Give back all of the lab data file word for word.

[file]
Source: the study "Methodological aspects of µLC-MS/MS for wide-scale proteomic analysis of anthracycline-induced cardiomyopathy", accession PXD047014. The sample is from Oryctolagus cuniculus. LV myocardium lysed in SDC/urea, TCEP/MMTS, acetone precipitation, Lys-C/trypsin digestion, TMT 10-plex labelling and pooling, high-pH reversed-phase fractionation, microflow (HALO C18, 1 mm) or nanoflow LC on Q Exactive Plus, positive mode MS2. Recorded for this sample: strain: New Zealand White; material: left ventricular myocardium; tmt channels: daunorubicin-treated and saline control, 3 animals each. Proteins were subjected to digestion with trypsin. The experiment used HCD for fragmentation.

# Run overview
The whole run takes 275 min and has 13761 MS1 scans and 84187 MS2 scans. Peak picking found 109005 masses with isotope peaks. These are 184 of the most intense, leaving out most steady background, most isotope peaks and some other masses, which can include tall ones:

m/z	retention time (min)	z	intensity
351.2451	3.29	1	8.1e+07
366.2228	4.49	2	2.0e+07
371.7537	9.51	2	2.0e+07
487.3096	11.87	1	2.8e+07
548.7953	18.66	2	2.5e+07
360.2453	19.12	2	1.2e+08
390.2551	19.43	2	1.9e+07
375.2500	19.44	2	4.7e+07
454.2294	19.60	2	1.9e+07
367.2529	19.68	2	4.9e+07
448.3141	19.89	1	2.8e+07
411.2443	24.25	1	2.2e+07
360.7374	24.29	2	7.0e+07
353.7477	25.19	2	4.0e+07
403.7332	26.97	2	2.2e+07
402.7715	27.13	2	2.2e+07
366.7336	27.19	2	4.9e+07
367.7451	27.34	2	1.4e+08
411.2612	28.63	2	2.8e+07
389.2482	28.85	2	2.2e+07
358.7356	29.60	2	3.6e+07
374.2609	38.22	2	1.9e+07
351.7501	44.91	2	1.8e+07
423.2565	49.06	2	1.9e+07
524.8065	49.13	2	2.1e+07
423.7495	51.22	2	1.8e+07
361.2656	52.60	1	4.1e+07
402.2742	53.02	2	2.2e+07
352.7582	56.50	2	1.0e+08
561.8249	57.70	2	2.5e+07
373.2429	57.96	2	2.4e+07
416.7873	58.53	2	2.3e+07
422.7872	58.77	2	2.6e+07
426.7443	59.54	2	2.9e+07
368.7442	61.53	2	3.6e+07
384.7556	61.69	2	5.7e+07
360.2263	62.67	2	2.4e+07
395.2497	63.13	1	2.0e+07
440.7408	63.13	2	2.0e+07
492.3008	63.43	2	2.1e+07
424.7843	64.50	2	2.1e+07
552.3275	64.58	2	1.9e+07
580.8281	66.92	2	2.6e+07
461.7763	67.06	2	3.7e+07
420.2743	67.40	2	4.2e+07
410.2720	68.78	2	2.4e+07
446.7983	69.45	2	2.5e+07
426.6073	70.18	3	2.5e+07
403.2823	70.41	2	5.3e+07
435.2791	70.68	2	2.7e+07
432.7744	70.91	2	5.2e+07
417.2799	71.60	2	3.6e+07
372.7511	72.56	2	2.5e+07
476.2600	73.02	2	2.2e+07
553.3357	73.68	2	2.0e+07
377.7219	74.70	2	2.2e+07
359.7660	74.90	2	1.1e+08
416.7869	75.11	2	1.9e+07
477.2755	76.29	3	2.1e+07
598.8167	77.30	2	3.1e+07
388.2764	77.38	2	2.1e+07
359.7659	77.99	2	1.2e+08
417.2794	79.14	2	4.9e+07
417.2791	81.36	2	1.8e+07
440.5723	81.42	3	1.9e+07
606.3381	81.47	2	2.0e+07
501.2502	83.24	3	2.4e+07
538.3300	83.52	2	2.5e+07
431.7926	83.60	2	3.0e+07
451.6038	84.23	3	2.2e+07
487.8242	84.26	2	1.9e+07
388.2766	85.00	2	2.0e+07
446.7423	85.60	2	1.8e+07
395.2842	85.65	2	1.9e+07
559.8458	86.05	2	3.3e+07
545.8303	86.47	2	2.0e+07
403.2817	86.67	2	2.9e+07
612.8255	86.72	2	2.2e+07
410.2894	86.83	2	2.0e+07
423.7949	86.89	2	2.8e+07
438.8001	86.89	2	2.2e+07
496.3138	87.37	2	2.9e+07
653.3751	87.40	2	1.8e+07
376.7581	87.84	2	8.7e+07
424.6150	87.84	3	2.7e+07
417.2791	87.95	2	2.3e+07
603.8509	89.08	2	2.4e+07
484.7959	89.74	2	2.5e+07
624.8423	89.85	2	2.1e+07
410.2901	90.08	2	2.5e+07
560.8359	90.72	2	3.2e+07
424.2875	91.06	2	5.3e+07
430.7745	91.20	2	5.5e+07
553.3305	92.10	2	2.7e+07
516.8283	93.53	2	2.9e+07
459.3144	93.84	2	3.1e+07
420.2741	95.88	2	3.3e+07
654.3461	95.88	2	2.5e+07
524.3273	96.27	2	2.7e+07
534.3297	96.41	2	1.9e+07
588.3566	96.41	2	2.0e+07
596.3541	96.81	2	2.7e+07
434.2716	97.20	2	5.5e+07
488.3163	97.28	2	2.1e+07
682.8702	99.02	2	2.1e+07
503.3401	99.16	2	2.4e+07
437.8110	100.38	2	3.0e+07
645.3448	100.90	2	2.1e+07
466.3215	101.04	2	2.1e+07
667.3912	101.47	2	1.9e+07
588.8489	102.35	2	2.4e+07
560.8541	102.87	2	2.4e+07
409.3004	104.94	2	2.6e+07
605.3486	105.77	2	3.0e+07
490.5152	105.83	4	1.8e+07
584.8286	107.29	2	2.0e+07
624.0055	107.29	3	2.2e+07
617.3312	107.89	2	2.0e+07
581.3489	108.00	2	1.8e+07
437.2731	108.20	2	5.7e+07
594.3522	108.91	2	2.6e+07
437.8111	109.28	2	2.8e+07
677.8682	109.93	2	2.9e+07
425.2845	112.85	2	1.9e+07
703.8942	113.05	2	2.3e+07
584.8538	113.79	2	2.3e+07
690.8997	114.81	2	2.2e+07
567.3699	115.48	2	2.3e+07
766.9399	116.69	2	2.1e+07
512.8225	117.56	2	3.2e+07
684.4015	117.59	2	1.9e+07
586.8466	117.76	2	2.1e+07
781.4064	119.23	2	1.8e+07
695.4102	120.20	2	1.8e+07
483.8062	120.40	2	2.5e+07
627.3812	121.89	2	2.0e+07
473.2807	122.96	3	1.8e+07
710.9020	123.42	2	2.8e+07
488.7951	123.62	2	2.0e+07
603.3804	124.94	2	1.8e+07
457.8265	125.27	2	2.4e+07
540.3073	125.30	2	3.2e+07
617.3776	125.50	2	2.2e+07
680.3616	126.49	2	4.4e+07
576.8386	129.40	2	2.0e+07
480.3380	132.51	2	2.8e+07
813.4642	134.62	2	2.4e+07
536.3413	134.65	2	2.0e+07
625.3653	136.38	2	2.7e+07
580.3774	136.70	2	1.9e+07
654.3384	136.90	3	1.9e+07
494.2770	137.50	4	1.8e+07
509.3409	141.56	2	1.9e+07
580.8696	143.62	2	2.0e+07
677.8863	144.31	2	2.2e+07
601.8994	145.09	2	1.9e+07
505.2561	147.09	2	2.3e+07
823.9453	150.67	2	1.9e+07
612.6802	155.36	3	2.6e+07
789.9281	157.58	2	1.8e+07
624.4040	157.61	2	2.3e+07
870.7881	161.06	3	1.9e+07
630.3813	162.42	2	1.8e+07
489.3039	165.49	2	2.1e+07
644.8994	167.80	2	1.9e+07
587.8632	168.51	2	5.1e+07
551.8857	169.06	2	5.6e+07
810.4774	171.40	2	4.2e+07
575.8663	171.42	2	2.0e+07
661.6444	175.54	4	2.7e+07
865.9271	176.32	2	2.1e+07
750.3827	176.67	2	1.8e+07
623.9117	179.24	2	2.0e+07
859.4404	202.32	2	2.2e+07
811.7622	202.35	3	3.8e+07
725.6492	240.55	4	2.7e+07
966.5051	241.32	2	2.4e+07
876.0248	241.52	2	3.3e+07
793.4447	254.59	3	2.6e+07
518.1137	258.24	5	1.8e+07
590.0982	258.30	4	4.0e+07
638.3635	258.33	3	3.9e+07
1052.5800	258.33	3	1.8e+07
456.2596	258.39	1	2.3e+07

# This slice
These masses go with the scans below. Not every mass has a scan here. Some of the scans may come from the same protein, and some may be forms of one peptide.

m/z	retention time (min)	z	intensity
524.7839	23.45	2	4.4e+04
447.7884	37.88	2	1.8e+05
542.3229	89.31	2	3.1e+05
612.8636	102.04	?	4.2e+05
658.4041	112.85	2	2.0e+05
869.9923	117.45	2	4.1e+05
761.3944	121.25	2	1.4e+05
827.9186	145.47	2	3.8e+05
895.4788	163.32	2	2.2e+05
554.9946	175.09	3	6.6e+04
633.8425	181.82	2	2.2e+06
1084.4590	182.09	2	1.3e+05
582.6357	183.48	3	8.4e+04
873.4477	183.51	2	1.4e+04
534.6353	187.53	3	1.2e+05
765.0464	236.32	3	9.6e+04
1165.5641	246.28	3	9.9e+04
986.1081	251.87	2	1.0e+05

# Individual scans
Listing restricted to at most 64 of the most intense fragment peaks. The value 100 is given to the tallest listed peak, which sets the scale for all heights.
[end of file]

Source: the study "Methodological aspects of µLC-MS/MS for wide-scale proteomic analysis of anthracycline-induced cardiomyopathy", accession PXD047014. The sample is from Oryctolagus cuniculus. LV myocardium lysed in SDC/urea, TCEP/MMTS, acetone precipitation, Lys-C/trypsin digestion, TMT 10-plex labelling and pooling, high-pH reversed-phase fractionation, microflow (HALO C18, 1 mm) or nanoflow LC on Q Exactive Plus, positive mode MS2. Recorded for this sample: strain: New Zealand White; material: left ventricular myocardium; tmt channels: daunorubicin-treated and saline control, 3 animals each. Proteins were subjected to digestion with trypsin. The experiment used HCD for fragmentation.

# Run overview
The whole run takes 275 min and has 13761 MS1 scans and 84187 MS2 scans. Peak picking found 109005 masses with isotope peaks. These are 184 of the most intense, leaving out most steady background, most isotope peaks and some other masses, which can include tall ones:

m/z	retention time (min)	z	intensity
351.2451	3.29	1	8.1e+07
366.2228	4.49	2	2.0e+07
371.7537	9.51	2	2.0e+07
487.3096	11.87	1	2.8e+07
548.7953	18.66	2	2.5e+07
360.2453	19.12	2	1.2e+08
390.2551	19.43	2	1.9e+07
375.2500	19.44	2	4.7e+07
454.2294	19.60	2	1.9e+07
367.2529	19.68	2	4.9e+07
448.3141	19.89	1	2.8e+07
411.2443	24.25	1	2.2e+07
360.7374	24.29	2	7.0e+07
353.7477	25.19	2	4.0e+07
403.7332	26.97	2	2.2e+07
402.7715	27.13	2	2.2e+07
366.7336	27.19	2	4.9e+07
367.7451	27.34	2	1.4e+08
411.2612	28.63	2	2.8e+07
389.2482	28.85	2	2.2e+07
358.7356	29.60	2	3.6e+07
374.2609	38.22	2	1.9e+07
351.7501	44.91	2	1.8e+07
423.2565	49.06	2	1.9e+07
524.8065	49.13	2	2.1e+07
423.7495	51.22	2	1.8e+07
361.2656	52.60	1	4.1e+07
402.2742	53.02	2	2.2e+07
352.7582	56.50	2	1.0e+08
561.8249	57.70	2	2.5e+07
373.2429	57.96	2	2.4e+07
416.7873	58.53	2	2.3e+07
422.7872	58.77	2	2.6e+07
426.7443	59.54	2	2.9e+07
368.7442	61.53	2	3.6e+07
384.7556	61.69	2	5.7e+07
360.2263	62.67	2	2.4e+07
395.2497	63.13	1	2.0e+07
440.7408	63.13	2	2.0e+07
492.3008	63.43	2	2.1e+07
424.7843	64.50	2	2.1e+07
552.3275	64.58	2	1.9e+07
580.8281	66.92	2	2.6e+07
461.7763	67.06	2	3.7e+07
420.2743	67.40	2	4.2e+07
410.2720	68.78	2	2.4e+07
446.7983	69.45	2	2.5e+07
426.6073	70.18	3	2.5e+07
403.2823	70.41	2	5.3e+07
435.2791	70.68	2	2.7e+07
432.7744	70.91	2	5.2e+07
417.2799	71.60	2	3.6e+07
372.7511	72.56	2	2.5e+07
476.2600	73.02	2	2.2e+07
553.3357	73.68	2	2.0e+07
377.7219	74.70	2	2.2e+07
359.7660	74.90	2	1.1e+08
416.7869	75.11	2	1.9e+07
477.2755	76.29	3	2.1e+07
598.8167	77.30	2	3.1e+07
388.2764	77.38	2	2.1e+07
359.7659	77.99	2	1.2e+08
417.2794	79.14	2	4.9e+07
417.2791	81.36	2	1.8e+07
440.5723	81.42	3	1.9e+07
606.3381	81.47	2	2.0e+07
501.2502	83.24	3	2.4e+07
538.3300	83.52	2	2.5e+07
431.7926	83.60	2	3.0e+07
451.6038	84.23	3	2.2e+07
487.8242	84.26	2	1.9e+07
388.2766	85.00	2	2.0e+07
446.7423	85.60	2	1.8e+07
395.2842	85.65	2	1.9e+07
559.8458	86.05	2	3.3e+07
545.8303	86.47	2	2.0e+07
403.2817	86.67	2	2.9e+07
612.8255	86.72	2	2.2e+07
410.2894	86.83	2	2.0e+07
423.7949	86.89	2	2.8e+07
438.8001	86.89	2	2.2e+07
496.3138	87.37	2	2.9e+07
653.3751	87.40	2	1.8e+07
376.7581	87.84	2	8.7e+07
424.6150	87.84	3	2.7e+07
417.2791	87.95	2	2.3e+07
603.8509	89.08	2	2.4e+07
484.7959	89.74	2	2.5e+07
624.8423	89.85	2	2.1e+07
410.2901	90.08	2	2.5e+07
560.8359	90.72	2	3.2e+07
424.2875	91.06	2	5.3e+07
430.7745	91.20	2	5.5e+07
553.3305	92.10	2	2.7e+07
516.8283	93.53	2	2.9e+07
459.3144	93.84	2	3.1e+07
420.2741	95.88	2	3.3e+07
654.3461	95.88	2	2.5e+07
524.3273	96.27	2	2.7e+07
534.3297	96.41	2	1.9e+07
588.3566	96.41	2	2.0e+07
596.3541	96.81	2	2.7e+07
434.2716	97.20	2	5.5e+07
488.3163	97.28	2	2.1e+07
682.8702	99.02	2	2.1e+07
503.3401	99.16	2	2.4e+07
437.8110	100.38	2	3.0e+07
645.3448	100.90	2	2.1e+07
466.3215	101.04	2	2.1e+07
667.3912	101.47	2	1.9e+07
588.8489	102.35	2	2.4e+07
560.8541	102.87	2	2.4e+07
409.3004	104.94	2	2.6e+07
605.3486	105.77	2	3.0e+07
490.5152	105.83	4	1.8e+07
584.8286	107.29	2	2.0e+07
624.0055	107.29	3	2.2e+07
617.3312	107.89	2	2.0e+07
581.3489	108.00	2	1.8e+07
437.2731	108.20	2	5.7e+07
594.3522	108.91	2	2.6e+07
437.8111	109.28	2	2.8e+07
677.8682	109.93	2	2.9e+07
425.2845	112.85	2	1.9e+07
703.8942	113.05	2	2.3e+07
584.8538	113.79	2	2.3e+07
690.8997	114.81	2	2.2e+07
567.3699	115.48	2	2.3e+07
766.9399	116.69	2	2.1e+07
512.8225	117.56	2	3.2e+07
684.4015	117.59	2	1.9e+07
586.8466	117.76	2	2.1e+07
781.4064	119.23	2	1.8e+07
695.4102	120.20	2	1.8e+07
483.8062	120.40	2	2.5e+07
627.3812	121.89	2	2.0e+07
473.2807	122.96	3	1.8e+07
710.9020	123.42	2	2.8e+07
488.7951	123.62	2	2.0e+07
603.3804	124.94	2	1.8e+07
457.8265	125.27	2	2.4e+07
540.3073	125.30	2	3.2e+07
617.3776	125.50	2	2.2e+07
680.3616	126.49	2	4.4e+07
576.8386	129.40	2	2.0e+07
480.3380	132.51	2	2.8e+07
813.4642	134.62	2	2.4e+07
536.3413	134.65	2	2.0e+07
625.3653	136.38	2	2.7e+07
580.3774	136.70	2	1.9e+07
654.3384	136.90	3	1.9e+07
494.2770	137.50	4	1.8e+07
509.3409	141.56	2	1.9e+07
580.8696	143.62	2	2.0e+07
677.8863	144.31	2	2.2e+07
601.8994	145.09	2	1.9e+07
505.2561	147.09	2	2.3e+07
823.9453	150.67	2	1.9e+07
612.6802	155.36	3	2.6e+07
789.9281	157.58	2	1.8e+07
624.4040	157.61	2	2.3e+07
870.7881	161.06	3	1.9e+07
630.3813	162.42	2	1.8e+07
489.3039	165.49	2	2.1e+07
644.8994	167.80	2	1.9e+07
587.8632	168.51	2	5.1e+07
551.8857	169.06	2	5.6e+07
810.4774	171.40	2	4.2e+07
575.8663	171.42	2	2.0e+07
661.6444	175.54	4	2.7e+07
865.9271	176.32	2	2.1e+07
750.3827	176.67	2	1.8e+07
623.9117	179.24	2	2.0e+07
859.4404	202.32	2	2.2e+07
811.7622	202.35	3	3.8e+07
725.6492	240.55	4	2.7e+07
966.5051	241.32	2	2.4e+07
876.0248	241.52	2	3.3e+07
793.4447	254.59	3	2.6e+07
518.1137	258.24	5	1.8e+07
590.0982	258.30	4	4.0e+07
638.3635	258.33	3	3.9e+07
1052.5800	258.33	3	1.8e+07
456.2596	258.39	1	2.3e+07

# This slice
These masses go with the scans below. Not every mass has a scan here. Some of the scans may come from the same protein, and some may be forms of one peptide.

m/z	retention time (min)	z	intensity
524.7839	23.45	2	4.4e+04
447.7884	37.88	2	1.8e+05
542.3229	89.31	2	3.1e+05
612.8636	102.04	?	4.2e+05
658.4041	112.85	2	2.0e+05
869.9923	117.45	2	4.1e+05
761.3944	121.25	2	1.4e+05
827.9186	145.47	2	3.8e+05
895.4788	163.32	2	2.2e+05
554.9946	175.09	3	6.6e+04
633.8425	181.82	2	2.2e+06
1084.4590	182.09	2	1.3e+05
582.6357	183.48	3	8.4e+04
873.4477	183.51	2	1.4e+04
534.6353	187.53	3	1.2e+05
765.0464	236.32	3	9.6e+04
1165.5641	246.28	3	9.9e+04
986.1081	251.87	2	1.0e+05

# Individual scans
Listing restricted to at most 64 of the most intense fragment peaks. The value 100 is given to the tallest listed peak, which sets the scale for all heights.